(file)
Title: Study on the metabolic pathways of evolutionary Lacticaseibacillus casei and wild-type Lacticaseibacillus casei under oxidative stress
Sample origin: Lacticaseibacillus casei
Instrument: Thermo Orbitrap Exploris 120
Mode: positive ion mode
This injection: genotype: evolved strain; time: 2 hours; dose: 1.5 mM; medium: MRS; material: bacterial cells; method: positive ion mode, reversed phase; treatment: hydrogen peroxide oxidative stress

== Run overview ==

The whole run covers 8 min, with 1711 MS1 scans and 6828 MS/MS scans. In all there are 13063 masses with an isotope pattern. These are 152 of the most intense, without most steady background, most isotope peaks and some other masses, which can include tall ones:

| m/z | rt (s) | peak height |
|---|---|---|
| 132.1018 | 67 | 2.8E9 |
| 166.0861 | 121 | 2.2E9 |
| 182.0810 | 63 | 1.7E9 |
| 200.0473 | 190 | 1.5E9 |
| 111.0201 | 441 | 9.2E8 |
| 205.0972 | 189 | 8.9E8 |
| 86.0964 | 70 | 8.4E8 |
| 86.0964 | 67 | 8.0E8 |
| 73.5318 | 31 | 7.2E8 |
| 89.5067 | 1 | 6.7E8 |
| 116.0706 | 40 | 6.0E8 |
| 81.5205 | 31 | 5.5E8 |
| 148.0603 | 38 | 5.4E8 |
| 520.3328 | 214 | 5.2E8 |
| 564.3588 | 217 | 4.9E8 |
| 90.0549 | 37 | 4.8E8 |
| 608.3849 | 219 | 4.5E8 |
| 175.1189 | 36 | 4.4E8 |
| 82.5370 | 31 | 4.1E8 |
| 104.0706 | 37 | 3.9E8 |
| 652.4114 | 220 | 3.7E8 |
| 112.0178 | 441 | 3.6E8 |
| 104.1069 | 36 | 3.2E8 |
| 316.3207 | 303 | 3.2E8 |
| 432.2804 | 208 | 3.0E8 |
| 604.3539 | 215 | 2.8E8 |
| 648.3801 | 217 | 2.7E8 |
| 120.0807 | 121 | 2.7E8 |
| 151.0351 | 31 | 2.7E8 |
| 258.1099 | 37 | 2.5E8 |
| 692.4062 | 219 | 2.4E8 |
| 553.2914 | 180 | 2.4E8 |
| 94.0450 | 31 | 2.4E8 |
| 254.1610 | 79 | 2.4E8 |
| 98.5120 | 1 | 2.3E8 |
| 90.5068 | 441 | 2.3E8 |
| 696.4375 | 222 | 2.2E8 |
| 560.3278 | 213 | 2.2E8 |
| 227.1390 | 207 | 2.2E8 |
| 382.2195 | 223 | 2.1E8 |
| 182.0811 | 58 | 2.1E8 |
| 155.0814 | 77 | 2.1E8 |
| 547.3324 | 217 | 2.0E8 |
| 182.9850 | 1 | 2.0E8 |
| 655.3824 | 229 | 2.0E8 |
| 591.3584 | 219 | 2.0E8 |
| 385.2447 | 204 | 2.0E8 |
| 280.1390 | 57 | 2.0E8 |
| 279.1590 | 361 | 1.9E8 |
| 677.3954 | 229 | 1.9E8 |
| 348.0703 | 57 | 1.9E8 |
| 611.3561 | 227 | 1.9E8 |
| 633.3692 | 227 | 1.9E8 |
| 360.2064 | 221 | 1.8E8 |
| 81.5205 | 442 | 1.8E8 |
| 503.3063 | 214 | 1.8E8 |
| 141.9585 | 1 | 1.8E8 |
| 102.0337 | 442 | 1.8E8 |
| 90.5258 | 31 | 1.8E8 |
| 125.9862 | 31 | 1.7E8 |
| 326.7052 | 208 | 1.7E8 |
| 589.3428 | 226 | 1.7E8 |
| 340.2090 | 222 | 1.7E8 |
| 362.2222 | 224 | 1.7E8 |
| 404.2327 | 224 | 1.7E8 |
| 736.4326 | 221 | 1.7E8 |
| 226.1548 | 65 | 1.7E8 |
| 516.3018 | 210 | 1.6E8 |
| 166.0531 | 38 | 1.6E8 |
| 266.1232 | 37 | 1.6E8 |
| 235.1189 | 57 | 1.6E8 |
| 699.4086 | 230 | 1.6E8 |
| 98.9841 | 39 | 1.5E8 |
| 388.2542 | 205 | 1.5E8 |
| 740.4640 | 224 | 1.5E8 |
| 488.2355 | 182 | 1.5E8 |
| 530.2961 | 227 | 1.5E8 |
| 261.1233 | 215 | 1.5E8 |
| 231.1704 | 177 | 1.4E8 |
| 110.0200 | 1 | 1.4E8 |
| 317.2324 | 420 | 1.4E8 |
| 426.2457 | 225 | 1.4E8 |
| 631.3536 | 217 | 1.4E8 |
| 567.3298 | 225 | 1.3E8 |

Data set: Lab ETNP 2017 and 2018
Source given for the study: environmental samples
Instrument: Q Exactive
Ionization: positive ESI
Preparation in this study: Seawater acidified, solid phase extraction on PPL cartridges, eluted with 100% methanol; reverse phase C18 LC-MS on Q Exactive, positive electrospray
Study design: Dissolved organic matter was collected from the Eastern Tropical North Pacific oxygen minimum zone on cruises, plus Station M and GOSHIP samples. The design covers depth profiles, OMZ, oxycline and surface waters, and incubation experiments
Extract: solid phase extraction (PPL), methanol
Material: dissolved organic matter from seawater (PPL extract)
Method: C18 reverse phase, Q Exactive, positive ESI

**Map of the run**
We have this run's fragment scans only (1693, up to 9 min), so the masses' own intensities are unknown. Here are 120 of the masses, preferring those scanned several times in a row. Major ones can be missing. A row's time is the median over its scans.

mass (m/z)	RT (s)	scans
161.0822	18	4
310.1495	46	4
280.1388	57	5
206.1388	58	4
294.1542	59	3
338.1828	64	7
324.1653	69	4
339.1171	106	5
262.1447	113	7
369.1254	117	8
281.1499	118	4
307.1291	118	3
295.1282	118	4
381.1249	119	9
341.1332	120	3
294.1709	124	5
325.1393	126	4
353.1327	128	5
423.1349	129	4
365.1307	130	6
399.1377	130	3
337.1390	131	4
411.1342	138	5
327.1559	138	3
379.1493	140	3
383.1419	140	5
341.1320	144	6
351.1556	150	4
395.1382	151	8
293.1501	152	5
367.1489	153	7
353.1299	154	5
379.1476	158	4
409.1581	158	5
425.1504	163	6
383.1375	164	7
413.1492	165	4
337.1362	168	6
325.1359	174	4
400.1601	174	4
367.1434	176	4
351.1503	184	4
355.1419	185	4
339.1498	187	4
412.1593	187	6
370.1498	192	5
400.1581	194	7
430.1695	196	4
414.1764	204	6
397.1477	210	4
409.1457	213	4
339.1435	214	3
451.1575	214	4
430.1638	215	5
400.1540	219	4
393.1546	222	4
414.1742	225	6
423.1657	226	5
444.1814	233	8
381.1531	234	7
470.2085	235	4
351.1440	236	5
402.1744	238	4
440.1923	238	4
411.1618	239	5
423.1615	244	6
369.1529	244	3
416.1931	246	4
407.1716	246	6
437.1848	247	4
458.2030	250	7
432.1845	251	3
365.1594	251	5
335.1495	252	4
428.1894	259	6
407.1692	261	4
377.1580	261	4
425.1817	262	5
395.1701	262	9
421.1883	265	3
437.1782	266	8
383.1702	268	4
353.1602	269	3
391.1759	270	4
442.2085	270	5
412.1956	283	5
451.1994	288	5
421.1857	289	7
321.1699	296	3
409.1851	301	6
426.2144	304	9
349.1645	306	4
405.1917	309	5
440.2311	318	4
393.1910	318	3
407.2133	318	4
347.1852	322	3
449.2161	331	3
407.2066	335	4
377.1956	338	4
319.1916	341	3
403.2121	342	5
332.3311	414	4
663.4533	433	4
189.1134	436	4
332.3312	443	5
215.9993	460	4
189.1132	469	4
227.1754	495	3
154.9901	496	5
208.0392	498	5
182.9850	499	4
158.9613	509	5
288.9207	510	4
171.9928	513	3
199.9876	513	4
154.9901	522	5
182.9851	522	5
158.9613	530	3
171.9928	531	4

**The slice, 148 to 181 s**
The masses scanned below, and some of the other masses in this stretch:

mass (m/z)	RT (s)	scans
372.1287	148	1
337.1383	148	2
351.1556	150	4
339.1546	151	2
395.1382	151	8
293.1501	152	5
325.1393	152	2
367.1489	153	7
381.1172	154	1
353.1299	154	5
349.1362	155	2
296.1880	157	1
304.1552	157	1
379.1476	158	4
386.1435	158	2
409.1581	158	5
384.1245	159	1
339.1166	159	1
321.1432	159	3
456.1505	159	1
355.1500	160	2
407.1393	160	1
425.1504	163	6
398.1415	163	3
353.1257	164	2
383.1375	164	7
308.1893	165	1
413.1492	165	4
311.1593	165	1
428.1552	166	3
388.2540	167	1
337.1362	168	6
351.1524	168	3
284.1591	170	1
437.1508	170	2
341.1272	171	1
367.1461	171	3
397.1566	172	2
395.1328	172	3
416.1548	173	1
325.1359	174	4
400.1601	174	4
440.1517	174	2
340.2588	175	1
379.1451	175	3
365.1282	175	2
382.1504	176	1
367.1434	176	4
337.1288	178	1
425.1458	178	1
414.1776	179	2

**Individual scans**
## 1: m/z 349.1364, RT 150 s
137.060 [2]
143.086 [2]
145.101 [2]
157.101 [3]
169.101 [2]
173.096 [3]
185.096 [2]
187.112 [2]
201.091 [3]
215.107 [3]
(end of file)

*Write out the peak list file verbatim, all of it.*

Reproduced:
Title: Study on the metabolic pathways of evolutionary Lacticaseibacillus casei and wild-type Lacticaseibacillus casei under oxidative stress
Sample origin: Lacticaseibacillus casei
Instrument: Thermo Orbitrap Exploris 120
Mode: positive ion mode
This injection: genotype: evolved strain; time: 2 hours; dose: 1.5 mM; medium: MRS; material: bacterial cells; method: positive ion mode, reversed phase; treatment: hydrogen peroxide oxidative stress

== Run overview ==

The whole run covers 8 min, with 1711 MS1 scans and 6828 MS/MS scans. In all there are 13063 masses with an isotope pattern. These are 152 of the most intense, without most steady background, most isotope peaks and some other masses, which can include tall ones:

| m/z | rt (s) | peak height |
|---|---|---|
| 132.1018 | 67 | 2.8E9 |
| 166.0861 | 121 | 2.2E9 |
| 182.0810 | 63 | 1.7E9 |
| 200.0473 | 190 | 1.5E9 |
| 111.0201 | 441 | 9.2E8 |
| 205.0972 | 189 | 8.9E8 |
| 86.0964 | 70 | 8.4E8 |
| 86.0964 | 67 | 8.0E8 |
| 73.5318 | 31 | 7.2E8 |
| 89.5067 | 1 | 6.7E8 |
| 116.0706 | 40 | 6.0E8 |
| 81.5205 | 31 | 5.5E8 |
| 148.0603 | 38 | 5.4E8 |
| 520.3328 | 214 | 5.2E8 |
| 564.3588 | 217 | 4.9E8 |
| 90.0549 | 37 | 4.8E8 |
| 608.3849 | 219 | 4.5E8 |
| 175.1189 | 36 | 4.4E8 |
| 82.5370 | 31 | 4.1E8 |
| 104.0706 | 37 | 3.9E8 |
| 652.4114 | 220 | 3.7E8 |
| 112.0178 | 441 | 3.6E8 |
| 104.1069 | 36 | 3.2E8 |
| 316.3207 | 303 | 3.2E8 |
| 432.2804 | 208 | 3.0E8 |
| 604.3539 | 215 | 2.8E8 |
| 648.3801 | 217 | 2.7E8 |
| 120.0807 | 121 | 2.7E8 |
| 151.0351 | 31 | 2.7E8 |
| 258.1099 | 37 | 2.5E8 |
| 692.4062 | 219 | 2.4E8 |
| 553.2914 | 180 | 2.4E8 |
| 94.0450 | 31 | 2.4E8 |
| 254.1610 | 79 | 2.4E8 |
| 98.5120 | 1 | 2.3E8 |
| 90.5068 | 441 | 2.3E8 |
| 696.4375 | 222 | 2.2E8 |
| 560.3278 | 213 | 2.2E8 |
| 227.1390 | 207 | 2.2E8 |
| 382.2195 | 223 | 2.1E8 |
| 182.0811 | 58 | 2.1E8 |
| 155.0814 | 77 | 2.1E8 |
| 547.3324 | 217 | 2.0E8 |
| 182.9850 | 1 | 2.0E8 |
| 655.3824 | 229 | 2.0E8 |
| 591.3584 | 219 | 2.0E8 |
| 385.2447 | 204 | 2.0E8 |
| 280.1390 | 57 | 2.0E8 |
| 279.1590 | 361 | 1.9E8 |
| 677.3954 | 229 | 1.9E8 |
| 348.0703 | 57 | 1.9E8 |
| 611.3561 | 227 | 1.9E8 |
| 633.3692 | 227 | 1.9E8 |
| 360.2064 | 221 | 1.8E8 |
| 81.5205 | 442 | 1.8E8 |
| 503.3063 | 214 | 1.8E8 |
| 141.9585 | 1 | 1.8E8 |
| 102.0337 | 442 | 1.8E8 |
| 90.5258 | 31 | 1.8E8 |
| 125.9862 | 31 | 1.7E8 |
| 326.7052 | 208 | 1.7E8 |
| 589.3428 | 226 | 1.7E8 |
| 340.2090 | 222 | 1.7E8 |
| 362.2222 | 224 | 1.7E8 |
| 404.2327 | 224 | 1.7E8 |
| 736.4326 | 221 | 1.7E8 |
| 226.1548 | 65 | 1.7E8 |
| 516.3018 | 210 | 1.6E8 |
| 166.0531 | 38 | 1.6E8 |
| 266.1232 | 37 | 1.6E8 |
| 235.1189 | 57 | 1.6E8 |
| 699.4086 | 230 | 1.6E8 |
| 98.9841 | 39 | 1.5E8 |
| 388.2542 | 205 | 1.5E8 |
| 740.4640 | 224 | 1.5E8 |
| 488.2355 | 182 | 1.5E8 |
| 530.2961 | 227 | 1.5E8 |
| 261.1233 | 215 | 1.5E8 |
| 231.1704 | 177 | 1.4E8 |
| 110.0200 | 1 | 1.4E8 |
| 317.2324 | 420 | 1.4E8 |
| 426.2457 | 225 | 1.4E8 |
| 631.3536 | 217 | 1.4E8 |
| 567.3298 | 225 | 1.3E8 |

Data set: Lab ETNP 2017 and 2018
Source given for the study: environmental samples
Instrument: Q Exactive
Ionization: positive ESI
Preparation in this study: Seawater acidified, solid phase extraction on PPL cartridges, eluted with 100% methanol; reverse phase C18 LC-MS on Q Exactive, positive electrospray
Study design: Dissolved organic matter was collected from the Eastern Tropical North Pacific oxygen minimum zone on cruises, plus Station M and GOSHIP samples. The design covers depth profiles, OMZ, oxycline and surface waters, and incubation experiments
Extract: solid phase extraction (PPL), methanol
Material: dissolved organic matter from seawater (PPL extract)
Method: C18 reverse phase, Q Exactive, positive ESI

**Map of the run**
We have this run's fragment scans only (1693, up to 9 min), so the masses' own intensities are unknown. Here are 120 of the masses, preferring those scanned several times in a row. Major ones can be missing. A row's time is the median over its scans.

mass (m/z)	RT (s)	scans
161.0822	18	4
310.1495	46	4
280.1388	57	5
206.1388	58	4
294.1542	59	3
338.1828	64	7
324.1653	69	4
339.1171	106	5
262.1447	113	7
369.1254	117	8
281.1499	118	4
307.1291	118	3
295.1282	118	4
381.1249	119	9
341.1332	120	3
294.1709	124	5
325.1393	126	4
353.1327	128	5
423.1349	129	4
365.1307	130	6
399.1377	130	3
337.1390	131	4
411.1342	138	5
327.1559	138	3
379.1493	140	3
383.1419	140	5
341.1320	144	6
351.1556	150	4
395.1382	151	8
293.1501	152	5
367.1489	153	7
353.1299	154	5
379.1476	158	4
409.1581	158	5
425.1504	163	6
383.1375	164	7
413.1492	165	4
337.1362	168	6
325.1359	174	4
400.1601	174	4
367.1434	176	4
351.1503	184	4
355.1419	185	4
339.1498	187	4
412.1593	187	6
370.1498	192	5
400.1581	194	7
430.1695	196	4
414.1764	204	6
397.1477	210	4
409.1457	213	4
339.1435	214	3
451.1575	214	4
430.1638	215	5
400.1540	219	4
393.1546	222	4
414.1742	225	6
423.1657	226	5
444.1814	233	8
381.1531	234	7
470.2085	235	4
351.1440	236	5
402.1744	238	4
440.1923	238	4
411.1618	239	5
423.1615	244	6
369.1529	244	3
416.1931	246	4
407.1716	246	6
437.1848	247	4
458.2030	250	7
432.1845	251	3
365.1594	251	5
335.1495	252	4
428.1894	259	6
407.1692	261	4
377.1580	261	4
425.1817	262	5
395.1701	262	9
421.1883	265	3
437.1782	266	8
383.1702	268	4
353.1602	269	3
391.1759	270	4
442.2085	270	5
412.1956	283	5
451.1994	288	5
421.1857	289	7
321.1699	296	3
409.1851	301	6
426.2144	304	9
349.1645	306	4
405.1917	309	5
440.2311	318	4
393.1910	318	3
407.2133	318	4
347.1852	322	3
449.2161	331	3
407.2066	335	4
377.1956	338	4
319.1916	341	3
403.2121	342	5
332.3311	414	4
663.4533	433	4
189.1134	436	4
332.3312	443	5
215.9993	460	4
189.1132	469	4
227.1754	495	3
154.9901	496	5
208.0392	498	5
182.9850	499	4
158.9613	509	5
288.9207	510	4
171.9928	513	3
199.9876	513	4
154.9901	522	5
182.9851	522	5
158.9613	530	3
171.9928	531	4

**The slice, 148 to 181 s**
The masses scanned below, and some of the other masses in this stretch:

mass (m/z)	RT (s)	scans
372.1287	148	1
337.1383	148	2
351.1556	150	4
339.1546	151	2
395.1382	151	8
293.1501	152	5
325.1393	152	2
367.1489	153	7
381.1172	154	1
353.1299	154	5
349.1362	155	2
296.1880	157	1
304.1552	157	1
379.1476	158	4
386.1435	158	2
409.1581	158	5
384.1245	159	1
339.1166	159	1
321.1432	159	3
456.1505	159	1
355.1500	160	2
407.1393	160	1
425.1504	163	6
398.1415	163	3
353.1257	164	2
383.1375	164	7
308.1893	165	1
413.1492	165	4
311.1593	165	1
428.1552	166	3
388.2540	167	1
337.1362	168	6
351.1524	168	3
284.1591	170	1
437.1508	170	2
341.1272	171	1
367.1461	171	3
397.1566	172	2
395.1328	172	3
416.1548	173	1
325.1359	174	4
400.1601	174	4
440.1517	174	2
340.2588	175	1
379.1451	175	3
365.1282	175	2
382.1504	176	1
367.1434	176	4
337.1288	178	1
425.1458	178	1
414.1776	179	2

**Individual scans**
## 1: m/z 349.1364, RT 150 s
137.060 [2]
143.086 [2]
145.101 [2]
157.101 [3]
169.101 [2]
173.096 [3]
185.096 [2]
187.112 [2]
201.091 [3]
215.107 [3]